A couple of years ago, I sat in the office of Lynn Leany and heard him talk about the opportunity to receive Provenge, then a new drug therapy for men with advanced prostate cancer. His battle with cancer continues today as he seeks out new drugs to keep him alive.
At first blush, it doesn't make sense. We live in Southern Nevada, where the sun shines about 320 days a year, yet it isn't difficult to find doctors who say many of us are deficient in vitamin D, which is often called the sunshine vitamin.
My 88-year-old mother's last days in the hospital were pure hell. There is no doubt that she thought the members of the hospital staff were trying to kill her. A recent study found that for people with Alzheimer's disease, a stay in the hospital accelerated mental decline and increased the risk of going into a nursing home or dying.
The more you learn about Anna Wroble as a mother and as a registered nurse, the more it seems natural that she be the one to change how thousands of expectant and new parents gain information about childbirth and caring for newborns.
The Wesley Warren of today does not act like the somber Wesley Warren of last fall. Rather than on the edge of tears, the Las Vegas man suffering from a disease that has left him with a 100-pound scrotum is seemingly enjoying his celebrity.
Somehow it always comes as a surprise - a doctor or his loved ones getting sick. Oh, sure, when I think about it rationally, I know physicians and their families are prone to the same illnesses and bad luck as the rest of us mortals. But I'm not always rational when it comes to my health or that of my family.
When Tom Thomason took the fifth, he was in a Sunrise Hospital operating room, not a courtroom. Still, there was a question he couldn't answer as he went under the knife. Could Dr. Troy Watson pull off a successful ankle replacement surgery on his fifth try?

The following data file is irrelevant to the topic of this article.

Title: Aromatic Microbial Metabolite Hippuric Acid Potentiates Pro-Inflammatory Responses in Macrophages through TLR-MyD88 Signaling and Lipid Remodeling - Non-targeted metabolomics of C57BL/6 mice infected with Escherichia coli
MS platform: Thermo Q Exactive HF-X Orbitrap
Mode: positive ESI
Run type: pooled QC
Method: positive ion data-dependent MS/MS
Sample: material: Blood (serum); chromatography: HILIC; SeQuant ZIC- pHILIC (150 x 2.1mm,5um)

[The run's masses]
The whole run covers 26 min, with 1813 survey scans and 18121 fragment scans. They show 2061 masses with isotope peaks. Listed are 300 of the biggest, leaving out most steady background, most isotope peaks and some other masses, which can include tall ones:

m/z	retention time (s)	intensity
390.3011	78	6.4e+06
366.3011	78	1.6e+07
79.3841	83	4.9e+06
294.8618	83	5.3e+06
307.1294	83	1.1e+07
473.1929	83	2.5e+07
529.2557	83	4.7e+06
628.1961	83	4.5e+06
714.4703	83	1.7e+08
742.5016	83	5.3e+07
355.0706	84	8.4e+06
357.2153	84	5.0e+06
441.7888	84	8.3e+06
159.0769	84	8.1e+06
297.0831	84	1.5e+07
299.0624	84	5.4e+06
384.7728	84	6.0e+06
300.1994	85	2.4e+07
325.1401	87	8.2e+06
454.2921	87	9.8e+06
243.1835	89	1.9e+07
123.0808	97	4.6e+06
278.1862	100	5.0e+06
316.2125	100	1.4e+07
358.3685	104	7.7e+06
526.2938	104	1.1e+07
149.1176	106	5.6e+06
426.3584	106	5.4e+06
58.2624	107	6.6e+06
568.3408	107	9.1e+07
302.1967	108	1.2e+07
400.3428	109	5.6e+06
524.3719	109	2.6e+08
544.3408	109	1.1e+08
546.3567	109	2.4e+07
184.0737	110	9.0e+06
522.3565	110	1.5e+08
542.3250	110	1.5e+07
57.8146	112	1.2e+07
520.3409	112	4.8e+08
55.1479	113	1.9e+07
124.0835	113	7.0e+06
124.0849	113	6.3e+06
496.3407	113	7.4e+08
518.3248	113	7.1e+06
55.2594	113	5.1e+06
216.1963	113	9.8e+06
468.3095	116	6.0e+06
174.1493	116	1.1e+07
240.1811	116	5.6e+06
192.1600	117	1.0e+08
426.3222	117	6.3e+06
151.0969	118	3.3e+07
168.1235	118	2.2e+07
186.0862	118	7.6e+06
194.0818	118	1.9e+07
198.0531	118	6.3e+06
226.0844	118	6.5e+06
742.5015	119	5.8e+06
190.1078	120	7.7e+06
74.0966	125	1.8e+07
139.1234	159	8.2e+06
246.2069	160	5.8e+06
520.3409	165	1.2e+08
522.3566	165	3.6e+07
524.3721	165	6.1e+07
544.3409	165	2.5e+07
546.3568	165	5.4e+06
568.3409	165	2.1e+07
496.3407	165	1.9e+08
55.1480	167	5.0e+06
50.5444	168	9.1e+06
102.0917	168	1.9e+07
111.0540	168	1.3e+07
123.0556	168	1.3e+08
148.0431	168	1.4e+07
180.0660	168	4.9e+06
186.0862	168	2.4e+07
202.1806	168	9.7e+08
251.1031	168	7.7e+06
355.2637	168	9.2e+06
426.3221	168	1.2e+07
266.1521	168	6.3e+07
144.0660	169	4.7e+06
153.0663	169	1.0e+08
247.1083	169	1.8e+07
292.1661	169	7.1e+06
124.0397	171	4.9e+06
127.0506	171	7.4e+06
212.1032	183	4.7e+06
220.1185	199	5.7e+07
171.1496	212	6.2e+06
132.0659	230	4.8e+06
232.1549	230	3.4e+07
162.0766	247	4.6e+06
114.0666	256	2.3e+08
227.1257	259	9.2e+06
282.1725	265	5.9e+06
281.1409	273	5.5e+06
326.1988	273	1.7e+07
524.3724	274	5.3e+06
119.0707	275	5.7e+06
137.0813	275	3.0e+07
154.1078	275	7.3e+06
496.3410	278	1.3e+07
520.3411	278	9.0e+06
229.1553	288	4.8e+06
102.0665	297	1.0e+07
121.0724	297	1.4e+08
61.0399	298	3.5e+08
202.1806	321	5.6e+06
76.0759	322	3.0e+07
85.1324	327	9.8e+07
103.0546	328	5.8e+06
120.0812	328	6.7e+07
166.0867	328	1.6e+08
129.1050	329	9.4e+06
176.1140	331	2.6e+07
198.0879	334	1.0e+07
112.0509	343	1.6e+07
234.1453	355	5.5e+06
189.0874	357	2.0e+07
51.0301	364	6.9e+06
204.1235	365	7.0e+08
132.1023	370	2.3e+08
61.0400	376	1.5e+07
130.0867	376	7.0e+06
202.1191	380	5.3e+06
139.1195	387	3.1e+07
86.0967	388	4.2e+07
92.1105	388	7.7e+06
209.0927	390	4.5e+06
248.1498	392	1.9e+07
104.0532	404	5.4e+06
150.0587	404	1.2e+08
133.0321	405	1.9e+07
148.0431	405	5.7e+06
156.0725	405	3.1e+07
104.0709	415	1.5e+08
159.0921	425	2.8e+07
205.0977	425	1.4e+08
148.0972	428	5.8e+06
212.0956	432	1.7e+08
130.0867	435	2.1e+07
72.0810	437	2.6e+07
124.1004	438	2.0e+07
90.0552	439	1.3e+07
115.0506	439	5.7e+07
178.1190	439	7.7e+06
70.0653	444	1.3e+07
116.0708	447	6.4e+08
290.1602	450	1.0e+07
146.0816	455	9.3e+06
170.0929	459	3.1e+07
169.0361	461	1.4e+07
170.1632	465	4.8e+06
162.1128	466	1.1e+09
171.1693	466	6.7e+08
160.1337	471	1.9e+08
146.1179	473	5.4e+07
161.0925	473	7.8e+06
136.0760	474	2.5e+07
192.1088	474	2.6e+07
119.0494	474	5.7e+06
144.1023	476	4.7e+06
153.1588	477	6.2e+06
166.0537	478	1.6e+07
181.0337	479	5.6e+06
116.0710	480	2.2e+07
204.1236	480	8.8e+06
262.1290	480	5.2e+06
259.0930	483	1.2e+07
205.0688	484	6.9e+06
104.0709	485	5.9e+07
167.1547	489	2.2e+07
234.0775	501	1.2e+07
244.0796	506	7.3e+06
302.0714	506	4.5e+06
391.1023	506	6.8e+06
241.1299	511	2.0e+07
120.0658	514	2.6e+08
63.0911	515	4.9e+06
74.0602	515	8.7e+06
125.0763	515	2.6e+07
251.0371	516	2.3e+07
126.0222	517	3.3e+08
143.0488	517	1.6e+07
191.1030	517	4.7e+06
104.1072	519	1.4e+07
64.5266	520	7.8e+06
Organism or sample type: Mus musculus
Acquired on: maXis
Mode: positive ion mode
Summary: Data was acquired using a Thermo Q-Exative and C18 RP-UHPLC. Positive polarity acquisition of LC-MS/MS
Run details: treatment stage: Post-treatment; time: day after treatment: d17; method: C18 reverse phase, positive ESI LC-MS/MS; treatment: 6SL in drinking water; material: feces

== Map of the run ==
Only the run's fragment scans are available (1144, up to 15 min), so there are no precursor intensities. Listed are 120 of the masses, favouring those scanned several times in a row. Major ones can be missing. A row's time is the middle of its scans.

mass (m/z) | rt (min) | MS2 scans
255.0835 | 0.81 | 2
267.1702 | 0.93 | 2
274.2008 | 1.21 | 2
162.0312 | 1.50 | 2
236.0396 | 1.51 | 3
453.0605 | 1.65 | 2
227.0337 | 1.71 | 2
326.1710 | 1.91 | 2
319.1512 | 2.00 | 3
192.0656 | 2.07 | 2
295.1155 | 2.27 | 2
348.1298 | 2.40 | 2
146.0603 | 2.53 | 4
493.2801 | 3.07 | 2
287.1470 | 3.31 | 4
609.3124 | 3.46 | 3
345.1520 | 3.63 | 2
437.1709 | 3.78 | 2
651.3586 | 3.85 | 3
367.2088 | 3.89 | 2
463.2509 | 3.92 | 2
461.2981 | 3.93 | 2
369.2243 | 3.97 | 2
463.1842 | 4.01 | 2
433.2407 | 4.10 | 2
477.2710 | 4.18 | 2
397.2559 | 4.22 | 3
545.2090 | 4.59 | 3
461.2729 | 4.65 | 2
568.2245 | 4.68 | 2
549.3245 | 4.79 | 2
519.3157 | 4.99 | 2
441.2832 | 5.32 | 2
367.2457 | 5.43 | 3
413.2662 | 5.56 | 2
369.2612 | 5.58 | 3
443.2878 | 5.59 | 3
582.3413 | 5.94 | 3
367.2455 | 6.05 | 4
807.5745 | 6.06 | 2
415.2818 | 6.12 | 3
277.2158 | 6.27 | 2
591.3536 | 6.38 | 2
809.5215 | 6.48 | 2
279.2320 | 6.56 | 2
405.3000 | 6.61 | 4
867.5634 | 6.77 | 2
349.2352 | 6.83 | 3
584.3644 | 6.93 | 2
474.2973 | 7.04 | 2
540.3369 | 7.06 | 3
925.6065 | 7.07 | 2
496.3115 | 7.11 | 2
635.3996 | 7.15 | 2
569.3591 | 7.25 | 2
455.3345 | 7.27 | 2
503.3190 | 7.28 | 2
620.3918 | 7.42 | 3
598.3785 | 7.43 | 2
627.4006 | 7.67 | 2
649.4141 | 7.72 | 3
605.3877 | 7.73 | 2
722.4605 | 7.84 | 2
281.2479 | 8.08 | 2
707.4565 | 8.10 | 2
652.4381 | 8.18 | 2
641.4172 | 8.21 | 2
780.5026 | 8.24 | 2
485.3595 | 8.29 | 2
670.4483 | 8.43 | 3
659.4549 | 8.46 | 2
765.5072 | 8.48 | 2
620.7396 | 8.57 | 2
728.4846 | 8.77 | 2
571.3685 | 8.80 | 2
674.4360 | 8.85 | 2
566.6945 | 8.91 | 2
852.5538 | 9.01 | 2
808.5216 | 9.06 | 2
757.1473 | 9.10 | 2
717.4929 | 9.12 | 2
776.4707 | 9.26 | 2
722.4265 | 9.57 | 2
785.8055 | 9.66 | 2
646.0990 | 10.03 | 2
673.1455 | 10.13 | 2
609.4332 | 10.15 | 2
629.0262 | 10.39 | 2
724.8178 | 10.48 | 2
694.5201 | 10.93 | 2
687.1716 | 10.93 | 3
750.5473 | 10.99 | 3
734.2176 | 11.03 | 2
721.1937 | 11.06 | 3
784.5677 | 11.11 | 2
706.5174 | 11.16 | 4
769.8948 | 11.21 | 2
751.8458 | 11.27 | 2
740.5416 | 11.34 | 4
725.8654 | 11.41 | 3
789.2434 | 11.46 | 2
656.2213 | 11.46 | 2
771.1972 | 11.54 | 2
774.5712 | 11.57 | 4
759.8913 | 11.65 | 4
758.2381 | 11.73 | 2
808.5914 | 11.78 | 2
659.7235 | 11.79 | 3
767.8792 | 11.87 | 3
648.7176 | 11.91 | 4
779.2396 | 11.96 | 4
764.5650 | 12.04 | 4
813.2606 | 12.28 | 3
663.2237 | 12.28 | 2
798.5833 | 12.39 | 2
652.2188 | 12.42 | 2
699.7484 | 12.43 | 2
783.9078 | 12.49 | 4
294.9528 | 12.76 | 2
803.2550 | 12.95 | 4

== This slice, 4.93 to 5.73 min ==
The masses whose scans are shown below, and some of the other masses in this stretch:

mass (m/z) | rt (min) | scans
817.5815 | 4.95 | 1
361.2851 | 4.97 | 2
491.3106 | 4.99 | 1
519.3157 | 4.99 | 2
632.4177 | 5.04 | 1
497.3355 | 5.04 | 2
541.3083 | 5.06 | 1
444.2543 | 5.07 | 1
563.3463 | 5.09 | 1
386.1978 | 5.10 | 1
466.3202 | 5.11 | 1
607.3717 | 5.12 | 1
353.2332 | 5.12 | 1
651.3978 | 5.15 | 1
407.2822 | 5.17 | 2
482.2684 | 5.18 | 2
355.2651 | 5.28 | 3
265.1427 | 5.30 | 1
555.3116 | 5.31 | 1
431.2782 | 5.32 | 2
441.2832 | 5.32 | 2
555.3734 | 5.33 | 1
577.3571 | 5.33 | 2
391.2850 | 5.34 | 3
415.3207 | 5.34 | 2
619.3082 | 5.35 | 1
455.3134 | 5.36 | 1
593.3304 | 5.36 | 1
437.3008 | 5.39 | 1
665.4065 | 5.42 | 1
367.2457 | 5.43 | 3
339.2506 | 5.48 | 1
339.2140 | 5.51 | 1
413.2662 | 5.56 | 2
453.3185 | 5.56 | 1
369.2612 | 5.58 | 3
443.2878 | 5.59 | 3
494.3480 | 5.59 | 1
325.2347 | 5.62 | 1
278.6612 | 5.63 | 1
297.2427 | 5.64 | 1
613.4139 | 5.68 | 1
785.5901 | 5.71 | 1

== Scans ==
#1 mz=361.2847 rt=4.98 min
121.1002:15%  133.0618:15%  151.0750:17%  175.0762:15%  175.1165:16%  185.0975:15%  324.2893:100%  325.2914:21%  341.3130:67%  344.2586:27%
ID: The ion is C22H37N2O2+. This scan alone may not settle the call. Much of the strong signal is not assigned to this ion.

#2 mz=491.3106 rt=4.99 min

Even after 30 years as a physician - Dr. Marietta Nelson now runs The Eye Clinic of Las Vegas - she finds the doctor-patient relationship awe-inspiring. Never, she says, can she take lightly that someone entrusts his own or his child's well-being to her.
Las Vegas police officer Tony McCleery hurts. You would, too, if a pickup plowed into you as you stood on Las Vegas Boulevard.
If you're looking for a sign of the UC San Diego Health System Nevada Cancer Institute in Las Vegas, you'll have about as much luck as you would have looking for a sign of Bigfoot. And that's just the way new CEO Mickey Goldman wants it - for now.
This will be the first Mother's Day without my first health care provider. Alzheimer's took her out in January. The patient-provider relationship was always excellent: Mom always found a way to give her patients, or rather her children, the attention they deserved.
Every time I hear sports talk show host Paul Howard selling LASIK eye surgery - it only took him a few painless minutes to acquire 20-15 vision - I think of a woman I wrote about in Texas who lost her sight from a laser procedure. Her emotional appeal to me to let people know that such surgery is not without risk has stayed with me.
Outside Henry Chanin's office at The Meadows School is the golf cart he must use to move around campus. It is a reminder of one way the hepatitis C he acquired in 2006 during a colonoscopy at Dr. Dipak Desai's Desert Shadow Endoscopy Center has changed his life.